Hulftsdorp Courts Complex – Pic by Shehan Gunasekara
The High Court and District Court premises in Colombo were built about 300 years ago during the Dutch period, at Hulftsdorp which is named after the Dutch General Hulft who died in 1656 by a bullet, fired by a Portuguese soldier while besieging the Portuguese held Fort of Colombo.
These premises are of immense heritage value not only for its architectural history but also the legacy it carries of being the primary hub of dispensing justice in the capital city.
State of the premises and court houses
However, these premises have now attracted the public eye not for all its glory, but for the sad and pitiful state it has fallen into due to disrepair, dilapidation and neglect.
Just over two weeks ago, a part of the wooden ceiling in a High Court corridor fell apart amidst the torrential rain. Fortunately, no one was injured in that instance, but the security guard on duty close by, narrowly escaped being hit by a damaged ceiling sheet. There was another area of the District Court, where water came gushing down, more like a waterfall, obstructing both lawyers and litigants passing by.
These are just recent incidents which stand testimony to the crumbling nature of these premises in addition to all too visible and widespread damage and deterioration. Litigants, lawyers, judges and the court staff are not only witnesses to this on a daily basis, but are also vulnerable to the safety risks posed.
A problem not limited to Colombo
Though the court premises at Hulftsdrop have garnered public scrutiny recently, the said problems are not isolated or limited geographically to this location. As unfortunate as it is, we see, and we hear of similar tales in various other court complexes around the island.
The even more troubling situation is that some comparatively new court complexes too do not have the required infrastructure needs or have in a short time fallen into disrepair and dilapidation.
The lack of basic facilities
In addition to this sad state of affairs, another pressing concern is the lack of basic conveniences for all those who come to these courts.
There are instances where some court houses lack basic requirements such as hygienic toilet facilities, decent canteen facilities, facilities for client-attorney consultations, etc., and there are also some instances where the court houses are not sufficient in size or inadequately equipped of infrastructure to deal with the volume of people and workload at the courts.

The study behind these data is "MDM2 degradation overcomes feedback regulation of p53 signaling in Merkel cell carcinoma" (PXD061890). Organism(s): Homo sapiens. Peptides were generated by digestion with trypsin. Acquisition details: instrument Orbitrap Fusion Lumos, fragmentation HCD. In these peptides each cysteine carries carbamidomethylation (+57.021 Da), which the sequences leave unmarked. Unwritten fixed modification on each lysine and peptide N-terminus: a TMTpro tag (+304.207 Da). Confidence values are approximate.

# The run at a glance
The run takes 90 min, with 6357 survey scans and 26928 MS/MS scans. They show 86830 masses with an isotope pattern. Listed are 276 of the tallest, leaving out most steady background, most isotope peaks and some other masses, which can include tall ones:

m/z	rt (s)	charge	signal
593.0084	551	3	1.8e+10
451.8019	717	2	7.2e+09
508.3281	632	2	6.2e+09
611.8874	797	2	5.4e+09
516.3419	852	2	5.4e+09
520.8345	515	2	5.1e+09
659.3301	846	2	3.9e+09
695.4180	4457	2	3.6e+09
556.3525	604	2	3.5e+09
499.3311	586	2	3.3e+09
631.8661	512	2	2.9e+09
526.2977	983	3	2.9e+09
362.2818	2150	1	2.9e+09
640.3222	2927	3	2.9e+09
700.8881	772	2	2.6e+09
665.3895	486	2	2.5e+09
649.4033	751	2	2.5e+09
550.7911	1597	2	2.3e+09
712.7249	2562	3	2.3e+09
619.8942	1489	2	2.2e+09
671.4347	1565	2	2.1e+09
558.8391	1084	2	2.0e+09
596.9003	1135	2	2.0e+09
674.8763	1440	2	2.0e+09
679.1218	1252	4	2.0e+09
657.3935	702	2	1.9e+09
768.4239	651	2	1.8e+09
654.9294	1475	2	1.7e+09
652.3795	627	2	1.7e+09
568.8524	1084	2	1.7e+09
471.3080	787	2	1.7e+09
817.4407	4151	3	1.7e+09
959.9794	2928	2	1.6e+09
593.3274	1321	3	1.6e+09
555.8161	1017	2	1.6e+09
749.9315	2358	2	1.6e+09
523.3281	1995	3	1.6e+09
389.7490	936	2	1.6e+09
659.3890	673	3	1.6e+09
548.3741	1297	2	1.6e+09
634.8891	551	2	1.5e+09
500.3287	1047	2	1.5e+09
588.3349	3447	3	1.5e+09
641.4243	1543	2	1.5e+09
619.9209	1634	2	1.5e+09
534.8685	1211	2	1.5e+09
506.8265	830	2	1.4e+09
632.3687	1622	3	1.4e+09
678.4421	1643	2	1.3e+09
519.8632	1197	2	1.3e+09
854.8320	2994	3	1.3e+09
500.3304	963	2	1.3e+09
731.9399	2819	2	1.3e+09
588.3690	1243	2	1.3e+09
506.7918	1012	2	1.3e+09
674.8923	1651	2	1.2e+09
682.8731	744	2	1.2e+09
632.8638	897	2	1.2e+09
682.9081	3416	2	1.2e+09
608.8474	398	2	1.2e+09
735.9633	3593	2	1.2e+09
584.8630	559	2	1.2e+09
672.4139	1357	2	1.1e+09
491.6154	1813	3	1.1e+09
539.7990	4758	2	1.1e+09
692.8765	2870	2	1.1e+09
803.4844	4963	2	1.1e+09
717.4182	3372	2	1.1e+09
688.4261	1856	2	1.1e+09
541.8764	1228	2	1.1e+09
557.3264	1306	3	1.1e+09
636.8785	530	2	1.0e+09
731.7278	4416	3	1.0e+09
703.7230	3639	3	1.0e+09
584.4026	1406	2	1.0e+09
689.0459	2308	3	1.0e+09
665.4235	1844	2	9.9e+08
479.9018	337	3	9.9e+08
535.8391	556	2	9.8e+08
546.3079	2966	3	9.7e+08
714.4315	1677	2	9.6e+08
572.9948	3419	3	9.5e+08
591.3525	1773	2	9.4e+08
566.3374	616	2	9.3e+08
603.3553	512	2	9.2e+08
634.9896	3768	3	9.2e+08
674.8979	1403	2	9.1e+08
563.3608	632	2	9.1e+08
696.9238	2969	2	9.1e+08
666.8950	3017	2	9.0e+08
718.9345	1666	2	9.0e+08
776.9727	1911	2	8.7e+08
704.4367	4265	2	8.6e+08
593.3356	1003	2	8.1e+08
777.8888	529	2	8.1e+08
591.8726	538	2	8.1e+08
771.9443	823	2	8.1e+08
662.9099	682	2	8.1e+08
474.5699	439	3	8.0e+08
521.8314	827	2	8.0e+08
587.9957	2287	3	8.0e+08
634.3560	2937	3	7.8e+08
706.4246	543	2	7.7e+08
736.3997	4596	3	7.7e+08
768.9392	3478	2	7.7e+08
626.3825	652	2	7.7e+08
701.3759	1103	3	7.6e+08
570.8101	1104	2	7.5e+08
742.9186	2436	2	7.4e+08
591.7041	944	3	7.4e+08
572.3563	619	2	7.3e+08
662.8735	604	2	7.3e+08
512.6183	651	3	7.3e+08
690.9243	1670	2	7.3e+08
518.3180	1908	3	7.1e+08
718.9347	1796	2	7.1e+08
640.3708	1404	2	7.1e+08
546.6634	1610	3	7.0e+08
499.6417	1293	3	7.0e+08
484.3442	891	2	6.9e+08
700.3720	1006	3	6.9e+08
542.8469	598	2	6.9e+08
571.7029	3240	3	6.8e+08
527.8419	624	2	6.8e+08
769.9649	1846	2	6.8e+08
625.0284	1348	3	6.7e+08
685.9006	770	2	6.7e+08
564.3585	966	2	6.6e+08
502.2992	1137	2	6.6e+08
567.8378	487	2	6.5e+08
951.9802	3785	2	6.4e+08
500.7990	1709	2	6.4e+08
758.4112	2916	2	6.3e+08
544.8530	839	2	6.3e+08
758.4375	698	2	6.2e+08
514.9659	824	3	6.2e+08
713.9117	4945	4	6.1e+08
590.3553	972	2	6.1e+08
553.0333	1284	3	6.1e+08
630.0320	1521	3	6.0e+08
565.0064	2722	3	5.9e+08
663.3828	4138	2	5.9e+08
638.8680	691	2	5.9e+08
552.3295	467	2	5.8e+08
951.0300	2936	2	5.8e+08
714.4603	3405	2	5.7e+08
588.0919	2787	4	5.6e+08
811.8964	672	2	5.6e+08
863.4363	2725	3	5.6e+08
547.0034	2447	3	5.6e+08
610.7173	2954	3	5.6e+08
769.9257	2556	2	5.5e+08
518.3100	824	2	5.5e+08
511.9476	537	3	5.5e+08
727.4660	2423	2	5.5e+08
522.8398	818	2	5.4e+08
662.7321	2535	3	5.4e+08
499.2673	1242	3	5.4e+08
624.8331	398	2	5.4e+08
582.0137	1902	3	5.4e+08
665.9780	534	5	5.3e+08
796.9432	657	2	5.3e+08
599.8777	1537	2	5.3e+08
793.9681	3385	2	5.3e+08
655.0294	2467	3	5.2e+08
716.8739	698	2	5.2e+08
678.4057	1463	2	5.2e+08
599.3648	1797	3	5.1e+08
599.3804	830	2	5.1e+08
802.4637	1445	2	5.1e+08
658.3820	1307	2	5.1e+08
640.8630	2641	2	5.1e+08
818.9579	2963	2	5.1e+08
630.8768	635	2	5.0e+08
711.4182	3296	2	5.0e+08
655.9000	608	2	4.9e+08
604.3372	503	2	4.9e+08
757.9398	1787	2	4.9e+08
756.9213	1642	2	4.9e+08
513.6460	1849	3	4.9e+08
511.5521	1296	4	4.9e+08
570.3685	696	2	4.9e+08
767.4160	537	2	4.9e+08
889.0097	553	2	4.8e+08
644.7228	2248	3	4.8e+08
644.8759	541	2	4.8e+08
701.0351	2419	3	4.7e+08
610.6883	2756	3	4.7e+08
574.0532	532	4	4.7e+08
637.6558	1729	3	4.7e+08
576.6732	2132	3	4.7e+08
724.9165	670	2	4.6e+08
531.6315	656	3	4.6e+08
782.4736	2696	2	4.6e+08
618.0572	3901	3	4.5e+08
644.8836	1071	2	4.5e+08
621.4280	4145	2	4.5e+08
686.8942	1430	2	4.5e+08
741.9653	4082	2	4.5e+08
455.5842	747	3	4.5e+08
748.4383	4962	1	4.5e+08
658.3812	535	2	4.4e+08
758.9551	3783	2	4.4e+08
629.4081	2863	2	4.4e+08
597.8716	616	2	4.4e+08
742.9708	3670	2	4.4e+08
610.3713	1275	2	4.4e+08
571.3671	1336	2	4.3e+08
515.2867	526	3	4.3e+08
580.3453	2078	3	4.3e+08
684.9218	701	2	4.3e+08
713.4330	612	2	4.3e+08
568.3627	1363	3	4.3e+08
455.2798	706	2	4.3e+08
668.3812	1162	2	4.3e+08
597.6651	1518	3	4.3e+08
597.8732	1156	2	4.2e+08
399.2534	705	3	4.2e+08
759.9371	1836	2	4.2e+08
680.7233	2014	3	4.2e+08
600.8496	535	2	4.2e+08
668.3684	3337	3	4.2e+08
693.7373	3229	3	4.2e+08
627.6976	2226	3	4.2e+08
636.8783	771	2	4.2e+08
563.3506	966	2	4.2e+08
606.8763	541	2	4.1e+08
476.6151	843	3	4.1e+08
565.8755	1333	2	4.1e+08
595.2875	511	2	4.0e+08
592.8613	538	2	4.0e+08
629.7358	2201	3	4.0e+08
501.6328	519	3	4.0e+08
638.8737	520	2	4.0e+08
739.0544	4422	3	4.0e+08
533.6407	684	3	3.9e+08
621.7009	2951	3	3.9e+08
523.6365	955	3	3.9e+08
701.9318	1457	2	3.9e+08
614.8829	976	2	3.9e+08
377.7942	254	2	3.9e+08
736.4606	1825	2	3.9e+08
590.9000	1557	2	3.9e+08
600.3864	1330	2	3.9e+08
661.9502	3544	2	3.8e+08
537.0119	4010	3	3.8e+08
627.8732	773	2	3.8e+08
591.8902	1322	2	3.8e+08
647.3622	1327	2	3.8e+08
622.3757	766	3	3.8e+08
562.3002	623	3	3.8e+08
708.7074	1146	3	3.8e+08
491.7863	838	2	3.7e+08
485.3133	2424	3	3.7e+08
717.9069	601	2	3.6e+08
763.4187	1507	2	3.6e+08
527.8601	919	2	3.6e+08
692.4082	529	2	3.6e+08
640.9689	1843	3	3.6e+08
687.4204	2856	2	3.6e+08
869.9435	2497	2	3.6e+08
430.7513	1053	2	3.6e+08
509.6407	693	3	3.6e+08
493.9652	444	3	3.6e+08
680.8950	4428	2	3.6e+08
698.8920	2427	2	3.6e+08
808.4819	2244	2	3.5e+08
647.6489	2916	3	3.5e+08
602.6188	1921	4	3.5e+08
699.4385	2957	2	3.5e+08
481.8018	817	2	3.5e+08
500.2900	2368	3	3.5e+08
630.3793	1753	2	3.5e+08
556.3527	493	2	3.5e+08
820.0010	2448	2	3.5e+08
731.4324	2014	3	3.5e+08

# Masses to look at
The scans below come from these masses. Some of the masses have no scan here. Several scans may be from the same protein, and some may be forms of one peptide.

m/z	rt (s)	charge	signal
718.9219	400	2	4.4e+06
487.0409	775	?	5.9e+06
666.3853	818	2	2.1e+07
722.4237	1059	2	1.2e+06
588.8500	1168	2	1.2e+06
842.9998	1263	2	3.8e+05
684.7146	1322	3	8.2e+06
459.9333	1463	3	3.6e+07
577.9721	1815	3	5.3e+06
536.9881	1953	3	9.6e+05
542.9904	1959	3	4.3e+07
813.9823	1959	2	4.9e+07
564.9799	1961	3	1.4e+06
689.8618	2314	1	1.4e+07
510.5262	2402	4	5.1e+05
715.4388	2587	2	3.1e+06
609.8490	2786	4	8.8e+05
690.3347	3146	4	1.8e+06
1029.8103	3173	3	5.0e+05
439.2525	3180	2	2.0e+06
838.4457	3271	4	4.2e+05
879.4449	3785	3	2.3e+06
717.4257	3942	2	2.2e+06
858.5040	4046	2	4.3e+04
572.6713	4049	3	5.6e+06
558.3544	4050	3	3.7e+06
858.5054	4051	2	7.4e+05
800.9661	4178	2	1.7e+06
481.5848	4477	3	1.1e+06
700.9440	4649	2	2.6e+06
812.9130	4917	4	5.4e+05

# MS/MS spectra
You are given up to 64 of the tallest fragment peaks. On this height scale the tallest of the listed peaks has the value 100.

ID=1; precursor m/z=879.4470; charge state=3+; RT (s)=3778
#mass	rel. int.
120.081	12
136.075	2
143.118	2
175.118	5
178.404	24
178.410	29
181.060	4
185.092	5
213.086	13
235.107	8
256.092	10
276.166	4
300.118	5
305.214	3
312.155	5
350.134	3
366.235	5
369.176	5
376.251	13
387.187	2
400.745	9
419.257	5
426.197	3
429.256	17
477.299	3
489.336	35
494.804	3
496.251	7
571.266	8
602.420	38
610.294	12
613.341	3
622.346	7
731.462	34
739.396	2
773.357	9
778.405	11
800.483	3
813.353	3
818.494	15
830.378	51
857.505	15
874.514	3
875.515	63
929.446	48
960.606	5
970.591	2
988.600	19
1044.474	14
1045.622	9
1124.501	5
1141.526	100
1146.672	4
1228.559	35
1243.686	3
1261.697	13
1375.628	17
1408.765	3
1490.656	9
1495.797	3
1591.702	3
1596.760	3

In fact, recently, there was even a report of there being a court house where lawyers were compelled to conduct their consultations with clients under a tree.
Failure to provide disability access
Another area of concern is from the perspective of disabled persons; Article 12(1) of the Constitution provides that “All persons are equal before the Law and entitled to the equal protection of the Law”, subject to certain restrictions.
Courts are the primary means by which the judicial power of people is exercised. Therefore, it goes without saying that all persons subject to the law must have access and inclusivity at our court houses. However, I would like to pose the question, do most of our court houses have such facilities that provide access and inclusivity, in spite of the copious legal framework and the judgments by the apex court?
Who is responsible?
In the foregoing circumstances, key questions arise as to who is responsible for this state of affairs in our court houses and what steps have been taken in this regard?
The planning, development and administration of courts are directly under the purview of the Ministry of Justice and Prison Reforms. Only the Superior Courts Complex has semi autonomy given to it under the Superior Courts Complex Board of Management Act No. 50 of 1987, but the Board of Management is also reliant on grants made by the Ministry of Justice and Prison Reforms and budgetary allocations.
Expenditure towards the administration of courts
If one reads the Budget Estimates for 2019 by the Ministry of Finance along with the most recent Performance Report (2018) of the Ministry of Justice and Prison Reforms, it would appear that considerable efforts and expenditure have been incurred for the administration of courts.
In 2017, the total expenditure for this purpose had amounted to more than Rs. 7.3 Billion. Out of this, Rs. 235 million had been expended towards the rehabilitation and improvement of buildings and structures, and a further Rs. 1.3 billion towards the construction/acquisition of buildings and structures as well as for furniture and equipment for such buildings. Consequently, a sum of approximately Rs. 1.5 Billion from and out of the total expenditure of Rs. 7.3 billion which amounts to 20% of the total expenditure has been expended towards the building infrastructure of court houses in 2017.
It is also pertinent that even though there is a projected increase in the expenses for the maintenance of buildings and structures for the next two years, the projections in respect of rehabilitation and improvement of buildings and structures, and the construction/acquisition of building and structures do not see any parallel increase, which would mean that the budgetary allocations would likely be at the same levels.
The adequacy and effectiveness of the expenditure incurred
There can be no denial that some effort and expenditure has been incurred by the ministry to remedy the crumbling status of our court houses. However, what is vehemently questioned is the adequacy and effectiveness of the expenditure for the following reasons.